In 1969, the first musician to take the stage at the Woodstock Festival was a man named Richie Havens. He died at the age of 72, yesterday, after a heart attack at his New Jersey home.

NPR's Neda Ulaby has this look back, beginning with Woodstock where Havens - with the help of a churning guitar and gravely voice - sang, and sang, and sang - longer than anyone expected, including him.


NEDA ULABY, BYLINE: It was a moment Richie Havens could laugh about nine years ago. He told NPR many of the other now legendary musicians had gotten stuck in Woodstock's equally legendary traffic jam. Festival organizers panicked and would not let him leave the stage.

RICHIE HAVENS: Go back, sing more three more. There's nobody here yet to go on. You know, it was like go back and sing three more - this happened six times, so I sang every song I knew.

ULABY: And even one he didn't. Havens improvised "Freedom" before an audience of some 600,000 people.


HAVENS: (Singing) Freedom, freedom sometimes I see you like a motherless child...

ULABY: Richie Havens was born in Brooklyn. He grew up singing doo-wop on the streets and gospel at church. He and his friends were artsy kids who got labeled beatniks.

HAVENS: So we went to Manhattan to see what a beatnik was and found out it was us.


ULABY: Havens was enthralled by the poets, musicians and artists who were challenging American culture from Greenwich Village, the epicenter of the coffeehouse scene.

HAVENS: Just about every night, Kerouac was there and quite a few guys.

ULABY: Guys like Allen Ginsberg, who noticed the kids from Brooklyn scribbling in their notebooks at the famed coffeehouse, the Gaslight.

HAVENS: And finally he says, so what's in those books. And we said poetry, you know. He said get up there. So I ended up on stage in the Gaslight.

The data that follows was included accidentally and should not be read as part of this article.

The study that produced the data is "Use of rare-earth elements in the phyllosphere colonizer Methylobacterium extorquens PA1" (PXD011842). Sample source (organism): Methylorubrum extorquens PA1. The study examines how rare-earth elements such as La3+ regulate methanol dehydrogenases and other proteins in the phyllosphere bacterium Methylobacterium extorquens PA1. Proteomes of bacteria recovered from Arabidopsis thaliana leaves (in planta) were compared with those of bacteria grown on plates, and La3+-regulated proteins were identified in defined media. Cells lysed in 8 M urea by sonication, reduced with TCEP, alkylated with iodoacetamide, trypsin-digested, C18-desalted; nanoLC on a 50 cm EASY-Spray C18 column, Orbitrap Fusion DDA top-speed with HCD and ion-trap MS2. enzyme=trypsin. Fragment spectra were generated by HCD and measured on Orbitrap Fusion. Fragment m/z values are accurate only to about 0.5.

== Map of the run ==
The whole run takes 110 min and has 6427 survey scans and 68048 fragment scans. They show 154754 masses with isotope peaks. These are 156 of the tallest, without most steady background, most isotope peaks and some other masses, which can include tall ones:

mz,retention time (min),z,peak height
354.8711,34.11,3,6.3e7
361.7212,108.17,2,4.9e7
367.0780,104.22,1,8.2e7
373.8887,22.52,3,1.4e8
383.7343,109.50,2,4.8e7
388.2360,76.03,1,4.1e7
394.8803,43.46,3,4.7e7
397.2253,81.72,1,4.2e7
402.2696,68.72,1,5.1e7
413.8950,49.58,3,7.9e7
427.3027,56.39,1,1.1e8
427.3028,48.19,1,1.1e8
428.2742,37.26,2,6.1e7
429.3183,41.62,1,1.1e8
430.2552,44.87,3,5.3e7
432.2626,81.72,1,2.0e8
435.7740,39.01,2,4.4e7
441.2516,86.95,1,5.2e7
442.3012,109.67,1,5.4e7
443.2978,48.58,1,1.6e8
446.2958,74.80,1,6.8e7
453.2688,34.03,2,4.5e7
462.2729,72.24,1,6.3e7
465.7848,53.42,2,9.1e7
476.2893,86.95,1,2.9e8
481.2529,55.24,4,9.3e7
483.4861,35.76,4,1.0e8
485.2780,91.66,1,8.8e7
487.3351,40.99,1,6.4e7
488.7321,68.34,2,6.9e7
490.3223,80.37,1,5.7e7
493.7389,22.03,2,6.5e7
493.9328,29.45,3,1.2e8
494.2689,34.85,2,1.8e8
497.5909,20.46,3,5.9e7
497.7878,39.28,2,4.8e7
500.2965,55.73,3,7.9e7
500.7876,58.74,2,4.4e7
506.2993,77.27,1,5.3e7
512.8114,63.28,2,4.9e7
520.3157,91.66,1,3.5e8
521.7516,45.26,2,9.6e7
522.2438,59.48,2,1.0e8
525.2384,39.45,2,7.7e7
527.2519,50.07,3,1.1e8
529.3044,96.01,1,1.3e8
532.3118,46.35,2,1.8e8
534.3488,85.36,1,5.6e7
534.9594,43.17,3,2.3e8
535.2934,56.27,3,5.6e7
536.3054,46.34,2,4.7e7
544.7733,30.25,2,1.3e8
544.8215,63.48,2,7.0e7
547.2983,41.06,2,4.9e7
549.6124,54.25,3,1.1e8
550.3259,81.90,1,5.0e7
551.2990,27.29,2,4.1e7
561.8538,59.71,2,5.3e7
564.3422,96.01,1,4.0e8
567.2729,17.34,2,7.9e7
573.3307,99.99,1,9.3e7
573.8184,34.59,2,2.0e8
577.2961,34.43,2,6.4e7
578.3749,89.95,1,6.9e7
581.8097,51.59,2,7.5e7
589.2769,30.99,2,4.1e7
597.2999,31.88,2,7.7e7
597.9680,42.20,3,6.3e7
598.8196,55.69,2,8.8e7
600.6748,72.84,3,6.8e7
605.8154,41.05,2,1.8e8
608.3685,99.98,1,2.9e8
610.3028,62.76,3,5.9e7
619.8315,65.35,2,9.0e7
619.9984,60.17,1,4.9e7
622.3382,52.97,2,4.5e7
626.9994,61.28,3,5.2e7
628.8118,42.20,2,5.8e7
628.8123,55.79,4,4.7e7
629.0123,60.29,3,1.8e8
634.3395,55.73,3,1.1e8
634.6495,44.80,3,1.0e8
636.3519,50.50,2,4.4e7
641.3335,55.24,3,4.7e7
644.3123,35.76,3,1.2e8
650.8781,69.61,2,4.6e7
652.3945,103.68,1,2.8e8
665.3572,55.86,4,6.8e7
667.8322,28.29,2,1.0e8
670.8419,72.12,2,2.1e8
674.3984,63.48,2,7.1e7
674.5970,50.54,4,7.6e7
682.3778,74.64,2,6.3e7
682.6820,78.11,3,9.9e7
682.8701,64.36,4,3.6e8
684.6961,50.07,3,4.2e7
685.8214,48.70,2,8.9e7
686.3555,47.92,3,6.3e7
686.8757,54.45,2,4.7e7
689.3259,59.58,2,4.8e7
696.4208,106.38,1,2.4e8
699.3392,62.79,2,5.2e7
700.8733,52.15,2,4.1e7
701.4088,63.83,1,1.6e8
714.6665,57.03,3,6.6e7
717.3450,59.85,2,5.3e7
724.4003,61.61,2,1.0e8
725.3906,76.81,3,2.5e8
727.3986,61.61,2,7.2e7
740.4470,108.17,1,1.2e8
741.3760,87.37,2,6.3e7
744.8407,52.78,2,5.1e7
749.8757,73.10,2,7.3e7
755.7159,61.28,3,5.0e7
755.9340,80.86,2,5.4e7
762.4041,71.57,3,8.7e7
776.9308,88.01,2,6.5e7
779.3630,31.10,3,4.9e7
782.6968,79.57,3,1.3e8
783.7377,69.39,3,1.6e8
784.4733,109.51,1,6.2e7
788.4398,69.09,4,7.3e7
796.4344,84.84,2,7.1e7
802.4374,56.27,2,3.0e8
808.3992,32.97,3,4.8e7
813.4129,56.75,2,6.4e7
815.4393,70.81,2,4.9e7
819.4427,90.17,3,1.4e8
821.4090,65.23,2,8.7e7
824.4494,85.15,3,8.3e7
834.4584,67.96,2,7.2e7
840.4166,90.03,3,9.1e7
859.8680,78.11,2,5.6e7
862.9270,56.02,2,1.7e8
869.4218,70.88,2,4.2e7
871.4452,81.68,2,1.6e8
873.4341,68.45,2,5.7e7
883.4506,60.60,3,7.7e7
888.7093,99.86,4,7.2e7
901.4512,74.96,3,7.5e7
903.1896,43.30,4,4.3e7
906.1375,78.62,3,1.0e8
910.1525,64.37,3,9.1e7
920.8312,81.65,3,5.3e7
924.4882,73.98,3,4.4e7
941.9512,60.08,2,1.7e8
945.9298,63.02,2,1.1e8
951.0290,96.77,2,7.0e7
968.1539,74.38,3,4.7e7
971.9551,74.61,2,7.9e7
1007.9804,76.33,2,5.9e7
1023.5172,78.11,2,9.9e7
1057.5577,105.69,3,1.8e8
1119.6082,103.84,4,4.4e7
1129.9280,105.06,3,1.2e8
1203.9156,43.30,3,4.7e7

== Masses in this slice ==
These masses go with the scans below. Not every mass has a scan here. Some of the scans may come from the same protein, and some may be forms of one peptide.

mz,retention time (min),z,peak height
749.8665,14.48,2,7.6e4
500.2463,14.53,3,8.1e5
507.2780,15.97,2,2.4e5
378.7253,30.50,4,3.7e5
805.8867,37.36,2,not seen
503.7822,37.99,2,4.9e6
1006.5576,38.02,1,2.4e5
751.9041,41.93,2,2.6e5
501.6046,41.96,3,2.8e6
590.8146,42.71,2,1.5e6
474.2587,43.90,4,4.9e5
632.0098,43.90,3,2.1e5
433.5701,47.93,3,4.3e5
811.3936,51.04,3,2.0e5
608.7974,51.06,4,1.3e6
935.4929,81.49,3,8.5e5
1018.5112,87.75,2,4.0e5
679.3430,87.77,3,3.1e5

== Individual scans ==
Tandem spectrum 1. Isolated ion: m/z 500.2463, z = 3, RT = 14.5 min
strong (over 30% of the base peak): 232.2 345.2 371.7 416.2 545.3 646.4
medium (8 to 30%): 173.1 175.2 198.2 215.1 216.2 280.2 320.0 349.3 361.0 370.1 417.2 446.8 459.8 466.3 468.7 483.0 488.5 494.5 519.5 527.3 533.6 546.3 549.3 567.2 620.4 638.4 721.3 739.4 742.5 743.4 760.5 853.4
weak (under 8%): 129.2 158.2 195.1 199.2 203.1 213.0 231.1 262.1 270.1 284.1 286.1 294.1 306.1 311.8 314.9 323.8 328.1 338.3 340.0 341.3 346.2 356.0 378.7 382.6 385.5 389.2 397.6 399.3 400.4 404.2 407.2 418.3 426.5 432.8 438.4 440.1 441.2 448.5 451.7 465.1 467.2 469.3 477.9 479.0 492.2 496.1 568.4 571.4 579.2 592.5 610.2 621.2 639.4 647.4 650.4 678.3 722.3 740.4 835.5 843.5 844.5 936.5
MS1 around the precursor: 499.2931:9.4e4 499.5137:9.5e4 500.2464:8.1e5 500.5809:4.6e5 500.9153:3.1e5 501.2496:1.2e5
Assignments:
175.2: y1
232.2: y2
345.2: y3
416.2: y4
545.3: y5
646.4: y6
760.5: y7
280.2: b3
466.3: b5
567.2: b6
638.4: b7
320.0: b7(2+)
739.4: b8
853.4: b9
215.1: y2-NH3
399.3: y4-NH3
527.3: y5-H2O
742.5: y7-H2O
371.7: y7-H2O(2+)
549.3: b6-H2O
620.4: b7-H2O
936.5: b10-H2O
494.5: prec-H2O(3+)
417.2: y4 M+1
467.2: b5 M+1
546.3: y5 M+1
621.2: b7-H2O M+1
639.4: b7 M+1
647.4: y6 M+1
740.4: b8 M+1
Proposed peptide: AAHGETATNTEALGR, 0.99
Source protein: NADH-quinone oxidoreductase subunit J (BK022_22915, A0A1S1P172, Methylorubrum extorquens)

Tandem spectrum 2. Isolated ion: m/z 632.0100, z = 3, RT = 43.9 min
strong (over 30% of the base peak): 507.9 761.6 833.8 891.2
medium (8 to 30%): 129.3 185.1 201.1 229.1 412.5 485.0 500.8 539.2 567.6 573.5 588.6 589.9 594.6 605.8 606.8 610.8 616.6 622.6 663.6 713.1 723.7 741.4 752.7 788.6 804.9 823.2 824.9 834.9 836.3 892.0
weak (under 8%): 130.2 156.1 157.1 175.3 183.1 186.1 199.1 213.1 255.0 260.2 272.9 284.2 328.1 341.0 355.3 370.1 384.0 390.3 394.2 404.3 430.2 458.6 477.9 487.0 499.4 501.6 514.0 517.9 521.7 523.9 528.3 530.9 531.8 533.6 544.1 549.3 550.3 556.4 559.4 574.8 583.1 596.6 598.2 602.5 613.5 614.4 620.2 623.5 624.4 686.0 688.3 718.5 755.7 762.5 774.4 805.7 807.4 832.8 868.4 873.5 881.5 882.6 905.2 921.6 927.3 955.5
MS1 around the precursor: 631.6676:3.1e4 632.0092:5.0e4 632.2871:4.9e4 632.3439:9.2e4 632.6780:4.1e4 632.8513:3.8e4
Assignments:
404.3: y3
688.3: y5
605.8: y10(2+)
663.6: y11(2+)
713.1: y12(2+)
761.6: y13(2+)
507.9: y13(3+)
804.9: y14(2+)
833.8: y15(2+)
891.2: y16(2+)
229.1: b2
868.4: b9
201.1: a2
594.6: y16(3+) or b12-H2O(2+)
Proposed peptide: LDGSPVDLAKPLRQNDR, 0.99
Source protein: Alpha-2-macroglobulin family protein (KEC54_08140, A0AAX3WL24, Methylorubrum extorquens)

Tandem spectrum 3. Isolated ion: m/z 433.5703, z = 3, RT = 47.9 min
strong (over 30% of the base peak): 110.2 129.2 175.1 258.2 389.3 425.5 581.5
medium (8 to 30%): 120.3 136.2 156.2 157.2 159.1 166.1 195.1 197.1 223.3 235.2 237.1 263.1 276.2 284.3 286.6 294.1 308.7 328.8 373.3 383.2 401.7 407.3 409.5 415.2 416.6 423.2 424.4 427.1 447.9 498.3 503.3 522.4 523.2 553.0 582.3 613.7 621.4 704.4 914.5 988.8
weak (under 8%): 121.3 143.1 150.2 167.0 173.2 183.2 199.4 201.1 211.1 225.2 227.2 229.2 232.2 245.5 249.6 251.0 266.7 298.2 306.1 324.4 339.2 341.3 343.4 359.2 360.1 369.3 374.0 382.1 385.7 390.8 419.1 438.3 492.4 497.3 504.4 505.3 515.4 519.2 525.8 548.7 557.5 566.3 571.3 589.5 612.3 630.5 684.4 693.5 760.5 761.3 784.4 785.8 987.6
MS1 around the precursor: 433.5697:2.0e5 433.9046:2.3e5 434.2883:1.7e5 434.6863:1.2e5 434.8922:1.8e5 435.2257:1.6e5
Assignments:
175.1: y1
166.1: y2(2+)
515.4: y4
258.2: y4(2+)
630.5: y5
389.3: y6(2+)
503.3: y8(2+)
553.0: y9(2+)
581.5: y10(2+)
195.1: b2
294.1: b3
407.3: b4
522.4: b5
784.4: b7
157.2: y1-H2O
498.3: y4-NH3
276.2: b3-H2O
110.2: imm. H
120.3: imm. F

ULABY: Richie Havens attracted plenty of notice as a black musician in the largely white folk world.

HAVENS: Why not blues? why not jazz? Why not rhythm and blues? Well, it's because I believe all music is folk music.


HAVENS: (Singing) Hey looky yonder, tell me what's that you see, marching to the fields of Concord? It looks like Handsome Johnny with a musket in his hand, marching to the Concord War...

ULABY: Riche Havens recorded some 30 albums but his biggest hit, from 1971, was written by someone else. He imbued it with his inimitable growly(ph) joy.


HAVENS: (Singing) Little darling, it's been a long, long lonely winter. Little darling, it seems like years since it's been here. Here comes the sun. Here comes the sun and I say, it's all right...

ULABY: Havens dabbled in the movies in the 1970s appearing alongside Richard Pryor in the comedy "Greased Lightning." And he was a funny mixture of pragmatist and idealist. He voiced commercials for McDonalds and Budweiser. But his environmental activism led him to found organizations that helped inner-city kids understand the ecology of the world around them. And Richie Havens took extraordinary pride in connecting with audiences and hardly missed a weekend on stage.

HAVENS: For me, spiritually, I am singing to the people I live on this planet with - all of them.

ULABY: And that was Richie Haven's calling. He remembered his grandmother asking him, as a child, what he wanted to be when he grew up.

HAVENS: And I said like to meet everybody in the whole world.


HAVENS: I think I'm doing it.

ULABY: Richie Havens told an interviewer in 1996, that in spite of a half century of performing, he never considered himself to be in show business. I, he said, am in the communications business.

Neda Ulaby, NPR News.


HAVENS: (Singing) Little darling, hmm, I feel see the ice is slowly melting. Little darling, it seems like years since it's been clear...

GREENE: This is NPR News.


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